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I need to ask for your help, as I've been struggling with my problem for many days and didn't find any suitable solution. I want to find weight of subgrah that contains node (going to be a parameter of my method) and will end with central node 0. I know it sounds stupid but image will be a great help here (http://img542.imageshack.us/img542/5400/zrzutekranu20130418o205.png). For example getWeight(8) will return 21, the same if we run getWeight(7) (9,10). getWeight(2) = 7. I wrote such method however sometimes I'm getting Stack Overflow Exception :(

    private void getWeight(Object node, Object source) {
        Collection nodeCollection = graph.getNeighbors(node);
        for (Object n : nodeCollection) {
            if ((Integer) n == 0) {
                weight += ((MyEdge) (graph.findEdge(startNode, node))).getW();
            } else {
                if (n != source) {          
                    weight += ((MyEdge) (graph.findEdge(node, n))).getW();
                    getWeight(n, node);
                } else {

       return weight;

I'm using jung2 lib.

Please help, you are my last hope!

@Zim-Zam O'Pootertoot: Like this?

ArrayList<Boolean> visited = new ArrayList<Boolean>();
public void getWeight2(Object i) {
    visited.set((Integer) i, true);
    for (Object v : getGraph().getNeighbors(i)) {
        if (!visited.get((Integer) v)) {
            if (getGraph().getNeighborCount(v) > 1 & !v.equals(startNode)) {
                weight += ((MyEdge) getGraph().findEdge(i, v)).getW();
            } else {
                weight += ((MyEdge) getGraph().findEdge(i, v)).getW();


Still SOExp ;(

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2 Answers 2

up vote 1 down vote accepted

I don't know anything about jung, but this pseudo java outlines a way to do the weight counting you're looking for, it keeps a maps to track down the visited nodes and the visited edges (to avoid recounting any of then), you have to fill in the gaps with api equivalent methods and make the adjustments:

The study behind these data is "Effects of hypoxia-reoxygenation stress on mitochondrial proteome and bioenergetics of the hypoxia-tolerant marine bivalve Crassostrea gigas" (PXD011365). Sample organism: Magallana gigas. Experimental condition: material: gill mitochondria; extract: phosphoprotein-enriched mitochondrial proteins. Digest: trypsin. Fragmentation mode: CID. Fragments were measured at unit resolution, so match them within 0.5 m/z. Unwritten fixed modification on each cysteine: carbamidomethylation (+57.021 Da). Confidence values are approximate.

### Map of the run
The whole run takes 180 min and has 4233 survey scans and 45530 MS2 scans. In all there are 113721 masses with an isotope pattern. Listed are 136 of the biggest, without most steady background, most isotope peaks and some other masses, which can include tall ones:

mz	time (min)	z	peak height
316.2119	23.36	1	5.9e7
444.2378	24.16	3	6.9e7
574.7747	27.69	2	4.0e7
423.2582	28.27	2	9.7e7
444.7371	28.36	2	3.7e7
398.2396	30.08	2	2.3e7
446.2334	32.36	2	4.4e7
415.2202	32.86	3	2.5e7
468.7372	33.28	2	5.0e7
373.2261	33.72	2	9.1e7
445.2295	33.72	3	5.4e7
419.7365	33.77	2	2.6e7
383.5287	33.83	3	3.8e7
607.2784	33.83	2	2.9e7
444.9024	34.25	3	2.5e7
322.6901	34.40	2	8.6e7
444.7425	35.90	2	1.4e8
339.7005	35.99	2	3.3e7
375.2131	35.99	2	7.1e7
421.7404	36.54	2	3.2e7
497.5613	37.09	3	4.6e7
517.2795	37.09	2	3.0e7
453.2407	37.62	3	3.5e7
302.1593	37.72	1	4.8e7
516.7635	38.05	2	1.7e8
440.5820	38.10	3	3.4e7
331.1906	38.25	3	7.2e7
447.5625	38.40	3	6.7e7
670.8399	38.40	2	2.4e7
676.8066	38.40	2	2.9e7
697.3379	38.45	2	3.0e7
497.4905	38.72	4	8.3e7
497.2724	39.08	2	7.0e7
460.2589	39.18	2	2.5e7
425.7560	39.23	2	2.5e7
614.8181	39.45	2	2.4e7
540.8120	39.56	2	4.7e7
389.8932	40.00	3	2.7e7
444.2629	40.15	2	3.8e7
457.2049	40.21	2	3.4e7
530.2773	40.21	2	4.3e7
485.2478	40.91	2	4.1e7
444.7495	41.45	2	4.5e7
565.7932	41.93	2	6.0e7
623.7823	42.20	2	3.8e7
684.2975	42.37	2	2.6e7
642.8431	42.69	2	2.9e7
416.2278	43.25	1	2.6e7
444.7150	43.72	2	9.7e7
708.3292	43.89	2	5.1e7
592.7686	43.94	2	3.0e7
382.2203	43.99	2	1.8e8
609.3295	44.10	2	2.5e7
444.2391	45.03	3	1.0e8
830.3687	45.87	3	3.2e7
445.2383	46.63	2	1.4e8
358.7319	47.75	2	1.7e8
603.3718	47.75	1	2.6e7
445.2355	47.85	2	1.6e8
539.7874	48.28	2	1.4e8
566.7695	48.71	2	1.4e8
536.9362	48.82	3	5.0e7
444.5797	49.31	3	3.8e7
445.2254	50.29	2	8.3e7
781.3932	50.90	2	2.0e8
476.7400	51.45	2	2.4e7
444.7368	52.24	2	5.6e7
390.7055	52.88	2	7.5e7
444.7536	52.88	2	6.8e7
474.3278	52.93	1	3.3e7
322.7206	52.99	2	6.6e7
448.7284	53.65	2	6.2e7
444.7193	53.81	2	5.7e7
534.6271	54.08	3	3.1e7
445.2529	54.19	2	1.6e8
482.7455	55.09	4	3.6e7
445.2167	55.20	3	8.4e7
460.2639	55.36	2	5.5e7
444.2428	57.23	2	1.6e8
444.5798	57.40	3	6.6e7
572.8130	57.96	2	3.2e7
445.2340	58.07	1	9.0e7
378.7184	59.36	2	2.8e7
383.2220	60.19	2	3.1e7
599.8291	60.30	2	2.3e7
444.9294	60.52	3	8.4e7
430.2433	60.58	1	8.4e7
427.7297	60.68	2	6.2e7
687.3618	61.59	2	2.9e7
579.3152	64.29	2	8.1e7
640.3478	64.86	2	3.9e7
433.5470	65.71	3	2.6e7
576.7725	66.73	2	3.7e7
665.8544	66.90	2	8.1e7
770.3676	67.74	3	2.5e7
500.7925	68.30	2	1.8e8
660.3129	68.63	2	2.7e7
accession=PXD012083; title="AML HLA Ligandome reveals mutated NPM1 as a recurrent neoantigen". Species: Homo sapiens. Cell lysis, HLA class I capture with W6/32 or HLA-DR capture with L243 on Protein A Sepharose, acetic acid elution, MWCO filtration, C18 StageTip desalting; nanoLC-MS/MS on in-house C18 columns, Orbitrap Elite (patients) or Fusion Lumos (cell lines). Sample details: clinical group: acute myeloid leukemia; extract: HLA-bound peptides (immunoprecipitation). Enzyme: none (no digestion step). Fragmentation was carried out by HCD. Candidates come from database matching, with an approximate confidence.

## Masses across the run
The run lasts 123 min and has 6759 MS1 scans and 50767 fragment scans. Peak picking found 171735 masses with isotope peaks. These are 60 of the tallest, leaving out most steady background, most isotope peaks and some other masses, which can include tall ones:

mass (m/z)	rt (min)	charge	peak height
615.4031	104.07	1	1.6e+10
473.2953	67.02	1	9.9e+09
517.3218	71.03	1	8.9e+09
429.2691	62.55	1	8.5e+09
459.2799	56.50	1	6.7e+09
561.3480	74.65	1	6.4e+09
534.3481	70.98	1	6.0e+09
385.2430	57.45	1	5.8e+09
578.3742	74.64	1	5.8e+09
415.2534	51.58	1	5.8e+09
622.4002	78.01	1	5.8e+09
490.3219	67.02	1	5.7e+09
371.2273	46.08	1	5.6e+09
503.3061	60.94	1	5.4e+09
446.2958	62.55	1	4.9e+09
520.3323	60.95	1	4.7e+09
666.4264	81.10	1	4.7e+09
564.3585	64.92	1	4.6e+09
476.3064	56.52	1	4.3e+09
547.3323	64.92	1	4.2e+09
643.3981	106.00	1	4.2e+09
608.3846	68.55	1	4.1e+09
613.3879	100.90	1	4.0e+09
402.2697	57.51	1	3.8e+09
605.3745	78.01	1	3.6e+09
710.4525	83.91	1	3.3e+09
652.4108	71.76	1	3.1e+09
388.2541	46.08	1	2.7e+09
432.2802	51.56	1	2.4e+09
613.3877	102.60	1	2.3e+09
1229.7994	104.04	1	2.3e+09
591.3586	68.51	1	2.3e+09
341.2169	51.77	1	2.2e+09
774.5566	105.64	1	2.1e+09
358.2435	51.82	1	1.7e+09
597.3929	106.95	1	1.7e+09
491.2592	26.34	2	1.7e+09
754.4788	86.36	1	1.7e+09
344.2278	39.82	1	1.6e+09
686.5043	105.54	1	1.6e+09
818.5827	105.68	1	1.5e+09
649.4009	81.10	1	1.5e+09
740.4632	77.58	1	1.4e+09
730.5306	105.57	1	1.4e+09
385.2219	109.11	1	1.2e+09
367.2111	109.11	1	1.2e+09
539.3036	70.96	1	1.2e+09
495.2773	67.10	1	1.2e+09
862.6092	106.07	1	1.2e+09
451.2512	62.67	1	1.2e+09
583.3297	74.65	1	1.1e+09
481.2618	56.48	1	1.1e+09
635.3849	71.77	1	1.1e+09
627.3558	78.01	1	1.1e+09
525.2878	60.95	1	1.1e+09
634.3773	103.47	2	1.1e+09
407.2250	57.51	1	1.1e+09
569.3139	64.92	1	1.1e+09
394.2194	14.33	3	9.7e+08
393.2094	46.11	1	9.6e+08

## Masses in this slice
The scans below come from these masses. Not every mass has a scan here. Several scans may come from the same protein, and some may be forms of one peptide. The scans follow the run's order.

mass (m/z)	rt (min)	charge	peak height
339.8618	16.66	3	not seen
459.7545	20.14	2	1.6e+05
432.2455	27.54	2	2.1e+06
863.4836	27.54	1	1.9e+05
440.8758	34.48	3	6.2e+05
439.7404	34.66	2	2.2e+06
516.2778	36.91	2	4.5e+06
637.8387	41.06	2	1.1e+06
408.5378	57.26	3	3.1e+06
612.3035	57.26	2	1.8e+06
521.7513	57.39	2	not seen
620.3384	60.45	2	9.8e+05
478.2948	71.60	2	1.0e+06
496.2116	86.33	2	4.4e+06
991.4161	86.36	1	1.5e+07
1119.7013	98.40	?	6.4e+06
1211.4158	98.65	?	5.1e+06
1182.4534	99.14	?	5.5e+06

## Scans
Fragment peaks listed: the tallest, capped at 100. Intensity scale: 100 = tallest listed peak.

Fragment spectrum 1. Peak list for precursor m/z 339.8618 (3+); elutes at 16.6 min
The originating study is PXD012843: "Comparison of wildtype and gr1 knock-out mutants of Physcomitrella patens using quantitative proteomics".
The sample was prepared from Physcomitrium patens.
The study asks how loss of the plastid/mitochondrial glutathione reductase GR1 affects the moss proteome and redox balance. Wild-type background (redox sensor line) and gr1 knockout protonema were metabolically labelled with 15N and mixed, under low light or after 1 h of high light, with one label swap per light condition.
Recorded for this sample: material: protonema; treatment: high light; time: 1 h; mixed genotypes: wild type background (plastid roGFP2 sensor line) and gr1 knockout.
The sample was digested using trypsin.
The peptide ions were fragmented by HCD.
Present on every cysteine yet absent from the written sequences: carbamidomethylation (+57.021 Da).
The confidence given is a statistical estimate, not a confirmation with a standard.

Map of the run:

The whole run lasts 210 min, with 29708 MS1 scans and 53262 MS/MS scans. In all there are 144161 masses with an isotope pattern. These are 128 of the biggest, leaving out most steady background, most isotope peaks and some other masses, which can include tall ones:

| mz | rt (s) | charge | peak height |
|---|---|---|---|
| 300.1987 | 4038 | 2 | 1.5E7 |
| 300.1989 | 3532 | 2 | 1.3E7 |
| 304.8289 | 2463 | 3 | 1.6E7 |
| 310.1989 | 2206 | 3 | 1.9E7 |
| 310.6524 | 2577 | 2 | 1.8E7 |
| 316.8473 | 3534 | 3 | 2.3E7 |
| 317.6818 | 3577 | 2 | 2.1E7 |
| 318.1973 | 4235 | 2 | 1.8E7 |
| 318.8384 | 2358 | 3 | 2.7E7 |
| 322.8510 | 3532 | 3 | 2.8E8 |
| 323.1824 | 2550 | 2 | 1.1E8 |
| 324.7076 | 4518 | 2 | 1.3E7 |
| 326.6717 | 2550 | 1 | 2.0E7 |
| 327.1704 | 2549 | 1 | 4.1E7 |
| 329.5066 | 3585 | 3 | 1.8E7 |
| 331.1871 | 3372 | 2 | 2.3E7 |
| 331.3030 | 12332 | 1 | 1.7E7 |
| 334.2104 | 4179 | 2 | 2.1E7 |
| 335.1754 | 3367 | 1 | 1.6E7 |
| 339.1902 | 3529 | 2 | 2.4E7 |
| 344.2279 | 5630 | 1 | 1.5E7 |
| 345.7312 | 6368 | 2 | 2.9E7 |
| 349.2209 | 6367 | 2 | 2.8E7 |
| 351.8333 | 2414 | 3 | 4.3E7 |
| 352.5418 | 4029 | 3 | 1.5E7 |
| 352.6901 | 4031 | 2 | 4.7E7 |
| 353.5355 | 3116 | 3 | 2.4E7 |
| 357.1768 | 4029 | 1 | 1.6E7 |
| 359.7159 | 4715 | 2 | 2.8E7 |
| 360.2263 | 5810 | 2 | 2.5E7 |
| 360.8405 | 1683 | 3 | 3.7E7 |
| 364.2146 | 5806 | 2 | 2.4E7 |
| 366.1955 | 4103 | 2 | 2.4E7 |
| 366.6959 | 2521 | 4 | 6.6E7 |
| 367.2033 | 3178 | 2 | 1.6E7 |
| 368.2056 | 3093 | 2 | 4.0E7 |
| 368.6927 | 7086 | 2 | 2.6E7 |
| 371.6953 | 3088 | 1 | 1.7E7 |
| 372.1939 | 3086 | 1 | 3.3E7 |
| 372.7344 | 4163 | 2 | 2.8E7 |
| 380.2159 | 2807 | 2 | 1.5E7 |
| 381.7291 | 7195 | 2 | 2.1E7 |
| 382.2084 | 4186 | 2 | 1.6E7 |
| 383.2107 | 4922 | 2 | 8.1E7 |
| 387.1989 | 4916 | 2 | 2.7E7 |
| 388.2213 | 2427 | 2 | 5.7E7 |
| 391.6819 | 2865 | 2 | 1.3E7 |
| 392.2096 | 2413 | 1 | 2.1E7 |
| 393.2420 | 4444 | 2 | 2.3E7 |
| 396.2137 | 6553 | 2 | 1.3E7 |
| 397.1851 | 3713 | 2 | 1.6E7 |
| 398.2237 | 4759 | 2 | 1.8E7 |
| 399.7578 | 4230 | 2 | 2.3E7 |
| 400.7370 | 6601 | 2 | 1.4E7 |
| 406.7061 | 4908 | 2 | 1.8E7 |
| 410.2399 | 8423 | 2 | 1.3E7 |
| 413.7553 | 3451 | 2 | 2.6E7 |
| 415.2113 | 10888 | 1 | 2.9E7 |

private int calculateWeight(Object startNode, HashMap<Node, Boolean> visitedNodes, HashMap<Edge, Boolean> visitedEdges) {
    int w = 0;
    if (!visitedNodes.get(startNode)) {
        // Don't know if this method (getEdeges) exists, but if you could implement 
        // a way to get all the edges that go out from a node, then paste the code  here 
        // Get the edges from the node
        Collection edges = startNode.getEdges();

        for (Object edge : edges) { 
            // If the edge haven't been visited, then add its weight to w
            if (!visitedEdges.get(edge)) {
                w += edge.getW();
                // Mark the edge as visited 
                visitedEdges.put(edge, true);
        // We are done with this node, mark it as visited
        visitedNodes.put(startNode, true);

        // Check the neighbors of this node recursively 
        Collection neighborNodes = getGraph().getNeighbors(startNode);
        for (Object node : neighborNodes) {
            // Go recursively with this node, passing in the visited nodes and edges maps to avoid recounting
            w += calculateWeight(node, visitedNodes, visitedEdges);                
    return w;

// Then, use the above method like this 
public static void main(String... args) { 
    HashMap<Node, Boolean> visitedNodes = new HashMap<Node, Boolean>();
    HashMap<Edge, Boolean> visitedEdges = new HashMap<Edge, Boolean>();

    // Search the startNode and nodeZero from the graph...

    // Add the Node 0 to the visitedNodes map, so the zero node won't be processed 
    visitedNodes.put(nodeZero, true);

    int w = calculateWeight(startNode, visitedNodes, visitedEdges);

Warning: This is just a pseudo java, I haven't test it

Hope this helps or at least give you a hint to solve the problem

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Thanks everyone for help! Especially h3nr1x as your code worked perfectly! Hail to you! –  ZeeLoony Apr 21 '13 at 19:45
You're welcome! Glad it helped! =) –  higuaro Apr 23 '13 at 13:50

It looks like you're double-counting nodes. You could create a HashSet that you pass in to getWeight that contains the nodes you've already visited; the for loop will skip nodes that are in the set, and will union nodeCollection with the hashset.

Another option is to put a visited flag in your nodes - initialize them to false, and set them to true when you've visited the node. The tricky part is resetting all of the flags to false when you're doe - for this I recommend that you keep a separate list of all of your nodes so that you can iterate through it to reset the flags without having to traverse your graph again.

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I did as you said and still isn't working ;( –  ZeeLoony Apr 18 '13 at 19:39
See my edit above for another suggestion –  Zim-Zam O'Pootertoot Apr 19 '13 at 3:43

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